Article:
21. 25.

    128 cores = 132 processes? 194? 256? • Simply increasing

    the number of processes isn’t the solution • Results in pathological behavior on the opposite end of the spectrum o Instead of idle cores, you have over-scheduled cores o Significant overhead incurred by context switching • Cache pollution, TLB contention o You can visibly see this with basic tools like top: 20% user, 80% sys • Neither approach is optimal today: o processes <= ncpu: idle cores o processes > ncpu: over-scheduled cores
  22. 26.

    What do we really need? • We want to solve

    our problems optimally on our powerful hardware • Avoid the sub-optimal: o Idleness o Blocking I/O o Context switching o Wasteful memory use • Encourage the optimal: o One active thread per core o Efficient memory use
  23. 27.

    One active thread per core • This is a subtlety

    complex problem • Intrinsically dependent upon I/O facilities provided by the OS: o Readiness-oriented or completion-oriented? o Thread-agnostic I/O or thread-specific I/O? • Plus one critical element: o Disassociating the work (computation) from the worker (thread) o Associating a desired concurrency level (i.e. use all my cores) with the work • This allows the kernel to make intelligent thread dispatching decisions o Ensures only one active thread per core o No over-scheduling or unnecessary context switches • Turns out Windows is really good at all this
  24. 28.

    • IOCPs can be thought of as FIFO queues •

    I/O manager pushes completion packets asynchronously • Threads pop completions off and process results: I/O Completion Ports do { s = GQCS(i); process(s); } while (1); do { s = GQCS(i); process(s); } while (1); do { s = GQCS(i); process(s); } while (1); do { s = GQCS(i); process(s); } while (1); GQCS = GetQueuedCompletionStatus() Completion Packet IOCP I/O Manager NIC IRP
  25. 29.

    IOCP and Concurrency • Set I/O completion port’s concurrency to

    number of CPUs/cores (2) • Create double the number of threads (4) • An active thread does something that blocks (i.e. file I/O) do { s = GQCS(i); process(s); } while (1); do { s = GQCS(i); process(s); } while (1); do { s = GQCS(i); process(s); } while (1); do { s = GQCS(i); process(s); } while (1); IOCP concurrency=2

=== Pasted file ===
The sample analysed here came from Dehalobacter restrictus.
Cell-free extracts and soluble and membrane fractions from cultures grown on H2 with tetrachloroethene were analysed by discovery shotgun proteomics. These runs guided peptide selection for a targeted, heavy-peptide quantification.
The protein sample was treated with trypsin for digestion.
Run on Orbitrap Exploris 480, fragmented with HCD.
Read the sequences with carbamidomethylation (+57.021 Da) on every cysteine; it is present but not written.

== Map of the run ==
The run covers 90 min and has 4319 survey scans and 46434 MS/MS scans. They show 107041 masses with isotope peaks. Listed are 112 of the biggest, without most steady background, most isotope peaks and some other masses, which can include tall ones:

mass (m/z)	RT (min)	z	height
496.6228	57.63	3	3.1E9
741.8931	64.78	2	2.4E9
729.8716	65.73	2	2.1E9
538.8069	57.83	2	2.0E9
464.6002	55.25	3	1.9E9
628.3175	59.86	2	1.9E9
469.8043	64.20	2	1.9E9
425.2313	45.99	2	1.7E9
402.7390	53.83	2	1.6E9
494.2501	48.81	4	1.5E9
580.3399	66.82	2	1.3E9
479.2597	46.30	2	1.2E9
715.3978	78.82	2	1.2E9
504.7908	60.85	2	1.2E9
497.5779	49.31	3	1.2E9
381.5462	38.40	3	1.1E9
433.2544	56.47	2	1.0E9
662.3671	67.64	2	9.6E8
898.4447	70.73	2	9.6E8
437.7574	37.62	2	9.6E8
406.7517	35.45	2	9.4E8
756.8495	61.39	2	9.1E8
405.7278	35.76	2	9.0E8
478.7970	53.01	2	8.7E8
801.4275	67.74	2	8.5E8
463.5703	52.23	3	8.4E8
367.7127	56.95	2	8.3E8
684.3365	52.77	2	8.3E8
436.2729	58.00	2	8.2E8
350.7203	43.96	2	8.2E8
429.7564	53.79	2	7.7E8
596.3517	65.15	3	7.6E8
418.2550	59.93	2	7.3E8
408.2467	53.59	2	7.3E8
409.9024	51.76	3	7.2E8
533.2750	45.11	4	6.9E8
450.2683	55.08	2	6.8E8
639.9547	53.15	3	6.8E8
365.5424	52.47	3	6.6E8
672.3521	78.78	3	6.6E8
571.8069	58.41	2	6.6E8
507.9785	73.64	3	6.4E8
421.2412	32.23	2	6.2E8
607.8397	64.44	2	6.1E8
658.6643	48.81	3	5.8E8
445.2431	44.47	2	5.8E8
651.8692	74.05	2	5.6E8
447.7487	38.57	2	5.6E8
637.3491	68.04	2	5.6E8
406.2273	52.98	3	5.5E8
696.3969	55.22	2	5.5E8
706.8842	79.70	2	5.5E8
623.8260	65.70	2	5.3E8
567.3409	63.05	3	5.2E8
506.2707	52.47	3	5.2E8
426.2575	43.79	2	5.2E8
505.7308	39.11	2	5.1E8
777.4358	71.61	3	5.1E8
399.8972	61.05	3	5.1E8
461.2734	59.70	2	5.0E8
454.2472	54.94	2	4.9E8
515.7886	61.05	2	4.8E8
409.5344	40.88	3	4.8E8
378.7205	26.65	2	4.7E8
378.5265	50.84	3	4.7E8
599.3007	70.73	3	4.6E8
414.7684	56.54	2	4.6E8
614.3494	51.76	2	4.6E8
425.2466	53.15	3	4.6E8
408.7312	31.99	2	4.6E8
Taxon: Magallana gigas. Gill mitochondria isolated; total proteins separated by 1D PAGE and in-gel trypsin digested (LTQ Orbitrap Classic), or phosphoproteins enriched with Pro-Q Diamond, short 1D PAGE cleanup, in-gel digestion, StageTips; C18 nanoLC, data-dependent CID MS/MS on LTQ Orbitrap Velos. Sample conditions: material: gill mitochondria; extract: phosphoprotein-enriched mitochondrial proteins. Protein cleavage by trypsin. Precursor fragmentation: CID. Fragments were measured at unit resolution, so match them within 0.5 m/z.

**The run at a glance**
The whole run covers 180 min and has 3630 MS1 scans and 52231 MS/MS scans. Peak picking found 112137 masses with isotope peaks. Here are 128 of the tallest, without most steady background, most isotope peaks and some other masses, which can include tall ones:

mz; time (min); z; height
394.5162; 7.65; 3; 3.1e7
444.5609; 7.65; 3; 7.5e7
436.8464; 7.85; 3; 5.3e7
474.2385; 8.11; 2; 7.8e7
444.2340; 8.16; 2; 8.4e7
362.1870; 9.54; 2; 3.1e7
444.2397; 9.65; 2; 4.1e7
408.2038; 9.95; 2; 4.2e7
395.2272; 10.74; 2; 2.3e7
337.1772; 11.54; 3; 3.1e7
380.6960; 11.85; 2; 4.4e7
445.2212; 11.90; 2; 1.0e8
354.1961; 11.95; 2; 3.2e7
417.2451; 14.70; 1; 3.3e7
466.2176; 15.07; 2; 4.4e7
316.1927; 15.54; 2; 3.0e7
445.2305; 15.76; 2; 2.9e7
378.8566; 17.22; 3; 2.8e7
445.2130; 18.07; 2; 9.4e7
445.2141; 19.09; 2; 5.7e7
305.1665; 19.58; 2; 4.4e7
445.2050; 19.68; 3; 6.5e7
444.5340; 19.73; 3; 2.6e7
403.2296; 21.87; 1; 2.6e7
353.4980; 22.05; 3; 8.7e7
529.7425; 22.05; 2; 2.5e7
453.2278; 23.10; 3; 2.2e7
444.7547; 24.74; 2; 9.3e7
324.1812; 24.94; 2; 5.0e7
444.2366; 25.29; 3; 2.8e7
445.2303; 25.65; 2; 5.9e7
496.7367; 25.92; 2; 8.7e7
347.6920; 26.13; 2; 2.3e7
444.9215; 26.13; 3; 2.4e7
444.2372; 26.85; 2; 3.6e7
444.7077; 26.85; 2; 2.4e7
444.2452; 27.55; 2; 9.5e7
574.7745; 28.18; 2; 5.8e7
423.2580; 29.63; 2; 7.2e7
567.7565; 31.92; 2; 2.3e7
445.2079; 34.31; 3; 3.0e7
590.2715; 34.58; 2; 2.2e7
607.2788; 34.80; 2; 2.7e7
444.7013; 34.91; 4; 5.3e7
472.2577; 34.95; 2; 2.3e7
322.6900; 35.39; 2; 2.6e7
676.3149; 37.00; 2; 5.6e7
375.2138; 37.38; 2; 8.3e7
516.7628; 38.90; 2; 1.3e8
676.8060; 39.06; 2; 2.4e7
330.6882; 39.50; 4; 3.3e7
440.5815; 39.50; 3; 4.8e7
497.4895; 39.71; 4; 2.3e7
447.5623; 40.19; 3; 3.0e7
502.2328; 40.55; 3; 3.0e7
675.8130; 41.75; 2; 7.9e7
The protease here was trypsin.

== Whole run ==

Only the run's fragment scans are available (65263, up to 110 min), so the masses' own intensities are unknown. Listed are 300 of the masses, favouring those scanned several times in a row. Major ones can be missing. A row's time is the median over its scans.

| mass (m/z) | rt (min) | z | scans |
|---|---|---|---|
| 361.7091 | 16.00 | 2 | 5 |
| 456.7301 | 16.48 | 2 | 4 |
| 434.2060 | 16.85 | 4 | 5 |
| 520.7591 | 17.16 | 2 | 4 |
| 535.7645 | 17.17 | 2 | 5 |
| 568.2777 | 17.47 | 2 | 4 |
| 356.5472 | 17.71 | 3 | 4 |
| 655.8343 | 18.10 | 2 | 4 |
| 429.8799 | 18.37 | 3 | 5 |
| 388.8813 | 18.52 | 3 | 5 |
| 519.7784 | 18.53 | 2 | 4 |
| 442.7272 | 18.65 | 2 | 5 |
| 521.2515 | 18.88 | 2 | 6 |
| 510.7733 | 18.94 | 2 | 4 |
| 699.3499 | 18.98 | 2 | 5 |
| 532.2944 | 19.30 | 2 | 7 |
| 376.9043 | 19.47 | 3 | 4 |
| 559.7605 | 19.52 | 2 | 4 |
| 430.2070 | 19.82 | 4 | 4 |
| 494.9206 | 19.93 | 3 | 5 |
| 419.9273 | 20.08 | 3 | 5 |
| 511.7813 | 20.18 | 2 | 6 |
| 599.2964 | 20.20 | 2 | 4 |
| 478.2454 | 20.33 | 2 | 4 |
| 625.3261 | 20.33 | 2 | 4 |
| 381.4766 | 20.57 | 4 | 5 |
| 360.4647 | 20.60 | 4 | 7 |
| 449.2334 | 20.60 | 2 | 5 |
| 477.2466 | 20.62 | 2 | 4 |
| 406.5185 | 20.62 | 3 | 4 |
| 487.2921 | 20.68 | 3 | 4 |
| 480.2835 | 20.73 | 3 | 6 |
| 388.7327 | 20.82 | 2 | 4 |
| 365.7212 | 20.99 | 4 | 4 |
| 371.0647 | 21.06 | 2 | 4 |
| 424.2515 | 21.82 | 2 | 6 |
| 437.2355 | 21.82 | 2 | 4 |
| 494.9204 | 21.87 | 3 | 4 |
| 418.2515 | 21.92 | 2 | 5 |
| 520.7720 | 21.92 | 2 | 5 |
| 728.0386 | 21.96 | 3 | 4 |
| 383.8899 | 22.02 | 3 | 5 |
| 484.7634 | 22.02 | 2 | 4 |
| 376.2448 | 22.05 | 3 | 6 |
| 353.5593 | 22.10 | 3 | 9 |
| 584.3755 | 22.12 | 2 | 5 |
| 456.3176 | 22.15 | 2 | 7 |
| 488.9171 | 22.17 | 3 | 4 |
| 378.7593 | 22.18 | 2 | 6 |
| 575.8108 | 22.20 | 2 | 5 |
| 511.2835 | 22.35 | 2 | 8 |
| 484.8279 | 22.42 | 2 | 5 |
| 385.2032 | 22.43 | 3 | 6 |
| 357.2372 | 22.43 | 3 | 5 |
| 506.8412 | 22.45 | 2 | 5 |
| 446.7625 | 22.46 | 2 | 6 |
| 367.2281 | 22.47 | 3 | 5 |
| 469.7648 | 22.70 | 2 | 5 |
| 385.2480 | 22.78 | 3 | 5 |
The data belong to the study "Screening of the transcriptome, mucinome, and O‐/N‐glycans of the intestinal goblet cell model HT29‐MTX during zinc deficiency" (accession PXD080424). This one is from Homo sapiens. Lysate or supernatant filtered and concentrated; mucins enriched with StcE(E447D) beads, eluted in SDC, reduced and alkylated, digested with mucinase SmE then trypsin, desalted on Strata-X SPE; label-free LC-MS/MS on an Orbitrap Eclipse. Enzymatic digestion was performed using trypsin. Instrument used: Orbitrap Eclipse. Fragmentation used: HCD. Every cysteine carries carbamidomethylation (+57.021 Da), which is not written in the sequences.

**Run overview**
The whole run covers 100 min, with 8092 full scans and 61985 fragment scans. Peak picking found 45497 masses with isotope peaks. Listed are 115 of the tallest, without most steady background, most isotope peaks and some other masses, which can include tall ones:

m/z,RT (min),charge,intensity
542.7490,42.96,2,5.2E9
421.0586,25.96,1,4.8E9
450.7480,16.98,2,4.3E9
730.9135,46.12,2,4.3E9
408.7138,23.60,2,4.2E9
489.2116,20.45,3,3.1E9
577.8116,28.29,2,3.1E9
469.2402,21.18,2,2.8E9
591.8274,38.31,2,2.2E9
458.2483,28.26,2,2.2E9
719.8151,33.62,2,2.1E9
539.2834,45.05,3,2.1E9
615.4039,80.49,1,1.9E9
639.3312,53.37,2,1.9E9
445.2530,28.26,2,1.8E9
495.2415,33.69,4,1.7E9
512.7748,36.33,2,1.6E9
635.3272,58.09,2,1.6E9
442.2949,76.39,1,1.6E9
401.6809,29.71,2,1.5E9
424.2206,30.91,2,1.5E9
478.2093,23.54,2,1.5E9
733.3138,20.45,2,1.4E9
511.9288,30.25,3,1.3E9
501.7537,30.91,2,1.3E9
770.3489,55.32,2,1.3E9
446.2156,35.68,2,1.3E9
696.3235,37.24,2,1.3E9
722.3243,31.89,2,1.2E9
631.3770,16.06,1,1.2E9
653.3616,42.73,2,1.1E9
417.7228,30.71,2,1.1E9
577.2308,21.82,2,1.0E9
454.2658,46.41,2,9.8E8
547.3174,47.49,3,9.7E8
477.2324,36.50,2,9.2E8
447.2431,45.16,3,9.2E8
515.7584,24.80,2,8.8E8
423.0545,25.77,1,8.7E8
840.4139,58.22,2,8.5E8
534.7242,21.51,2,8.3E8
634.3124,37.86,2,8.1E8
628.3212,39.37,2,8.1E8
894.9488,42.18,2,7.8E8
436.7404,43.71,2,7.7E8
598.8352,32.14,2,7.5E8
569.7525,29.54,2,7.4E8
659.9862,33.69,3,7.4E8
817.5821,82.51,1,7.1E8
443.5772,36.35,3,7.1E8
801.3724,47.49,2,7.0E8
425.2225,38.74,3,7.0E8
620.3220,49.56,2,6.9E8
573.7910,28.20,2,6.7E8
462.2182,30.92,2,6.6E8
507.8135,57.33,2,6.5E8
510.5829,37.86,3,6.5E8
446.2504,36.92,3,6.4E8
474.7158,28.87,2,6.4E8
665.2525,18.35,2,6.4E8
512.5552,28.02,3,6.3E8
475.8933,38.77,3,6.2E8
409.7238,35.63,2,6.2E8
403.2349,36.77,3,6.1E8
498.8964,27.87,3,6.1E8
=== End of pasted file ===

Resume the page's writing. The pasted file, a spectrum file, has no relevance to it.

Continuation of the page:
26. 30.

    IOCP and Concurrency • Set I/O completion port’s concurrency to

    number of CPUs/cores (2) • Create double the number of threads (4) • An active thread does something that blocks (i.e. file I/O) • Windows can detect that the active thread count (1) has dropped below max concurrency (2) and that there are still outstanding packets in the completion queue do { s = GQCS(i); process(s); } while (1); do { s = GQCS(i); process(s); } while (1); do { s = GQCS(i); process(s); } while (1); do { s = GQCS(i); process(s); } while (1); IOCP concurrency=2
  27. 31.

    IOCP and Concurrency • Set I/O completion port’s concurrency to

    number of CPUs/cores (2) • Create double the number of threads (4) • An active thread does something that blocks (i.e. file I/O) • Windows can detect that the active thread count (1) has dropped below max concurrency (2) and that there are still outstanding packets in the completion queue • ....and schedules another thread to run do { s = GQCS(i); process(s); } while (1); do { s = GQCS(i); process(s); } while (1); do { s = GQCS(i); process(s); } while (1); do { s = GQCS(i); process(s); } while (1); IOCP concurrency=2
  28. 32.

    Windows and PyParallel • The Windows concurrency and synchronization primitives

    and approach to asynchronous I/O is very well suited to what I wanted to do with PyParallel • Vista introduced new thread pool APIs • Tightly integrated into IOCP/overlapped ecosystem • Greatly reduces the amount of scaffolding code I needed to write to prototype the concept void PxSocketClient_Callback(); CreateThreadpoolIo(.., &PxSocketClient_Callback) .. StartThreadpoolIo(..) AcceptEx(..)/WSASend(..)/WSARecv(..) • That’s it. When the async I/O op completes, your callback gets invoked • Windows manages everything: optimal thread pool size, NUMA-cognizant dispatching • Didn’t need to create a single thread, no mutexes, none of the normal headaches that come with multithreading
  29. 33.

    Post-PyParallel • I now have the Python glue to optimally

    exploit my hardware • But it’s still Python… • ….and Python can be kinda’ slow • Especially when doing computationally-intensive work o Especially especially when doing numerically-oriented computation • Enter… Numba!
  30. 40.

    What do I want in Python 4.x? • Native cross-platform

    PyParallel support • @jit hooks introduced in the stdlib • ….and an API for multiple downstream jitters to hook into o CPython broadcasts the AST/bytecode being executed in ceval to jitters o Multiple jitters running in separate threads o CPython: “Hey, can you optimize this chunk of Python? Let me know.” o Next time it encounters that chunk, it can check for optimal versions • Could provide a viable way of hooking in Numba, PyPy, Pythran, ShedSkin, etc, whilst still staying within the confines of CPython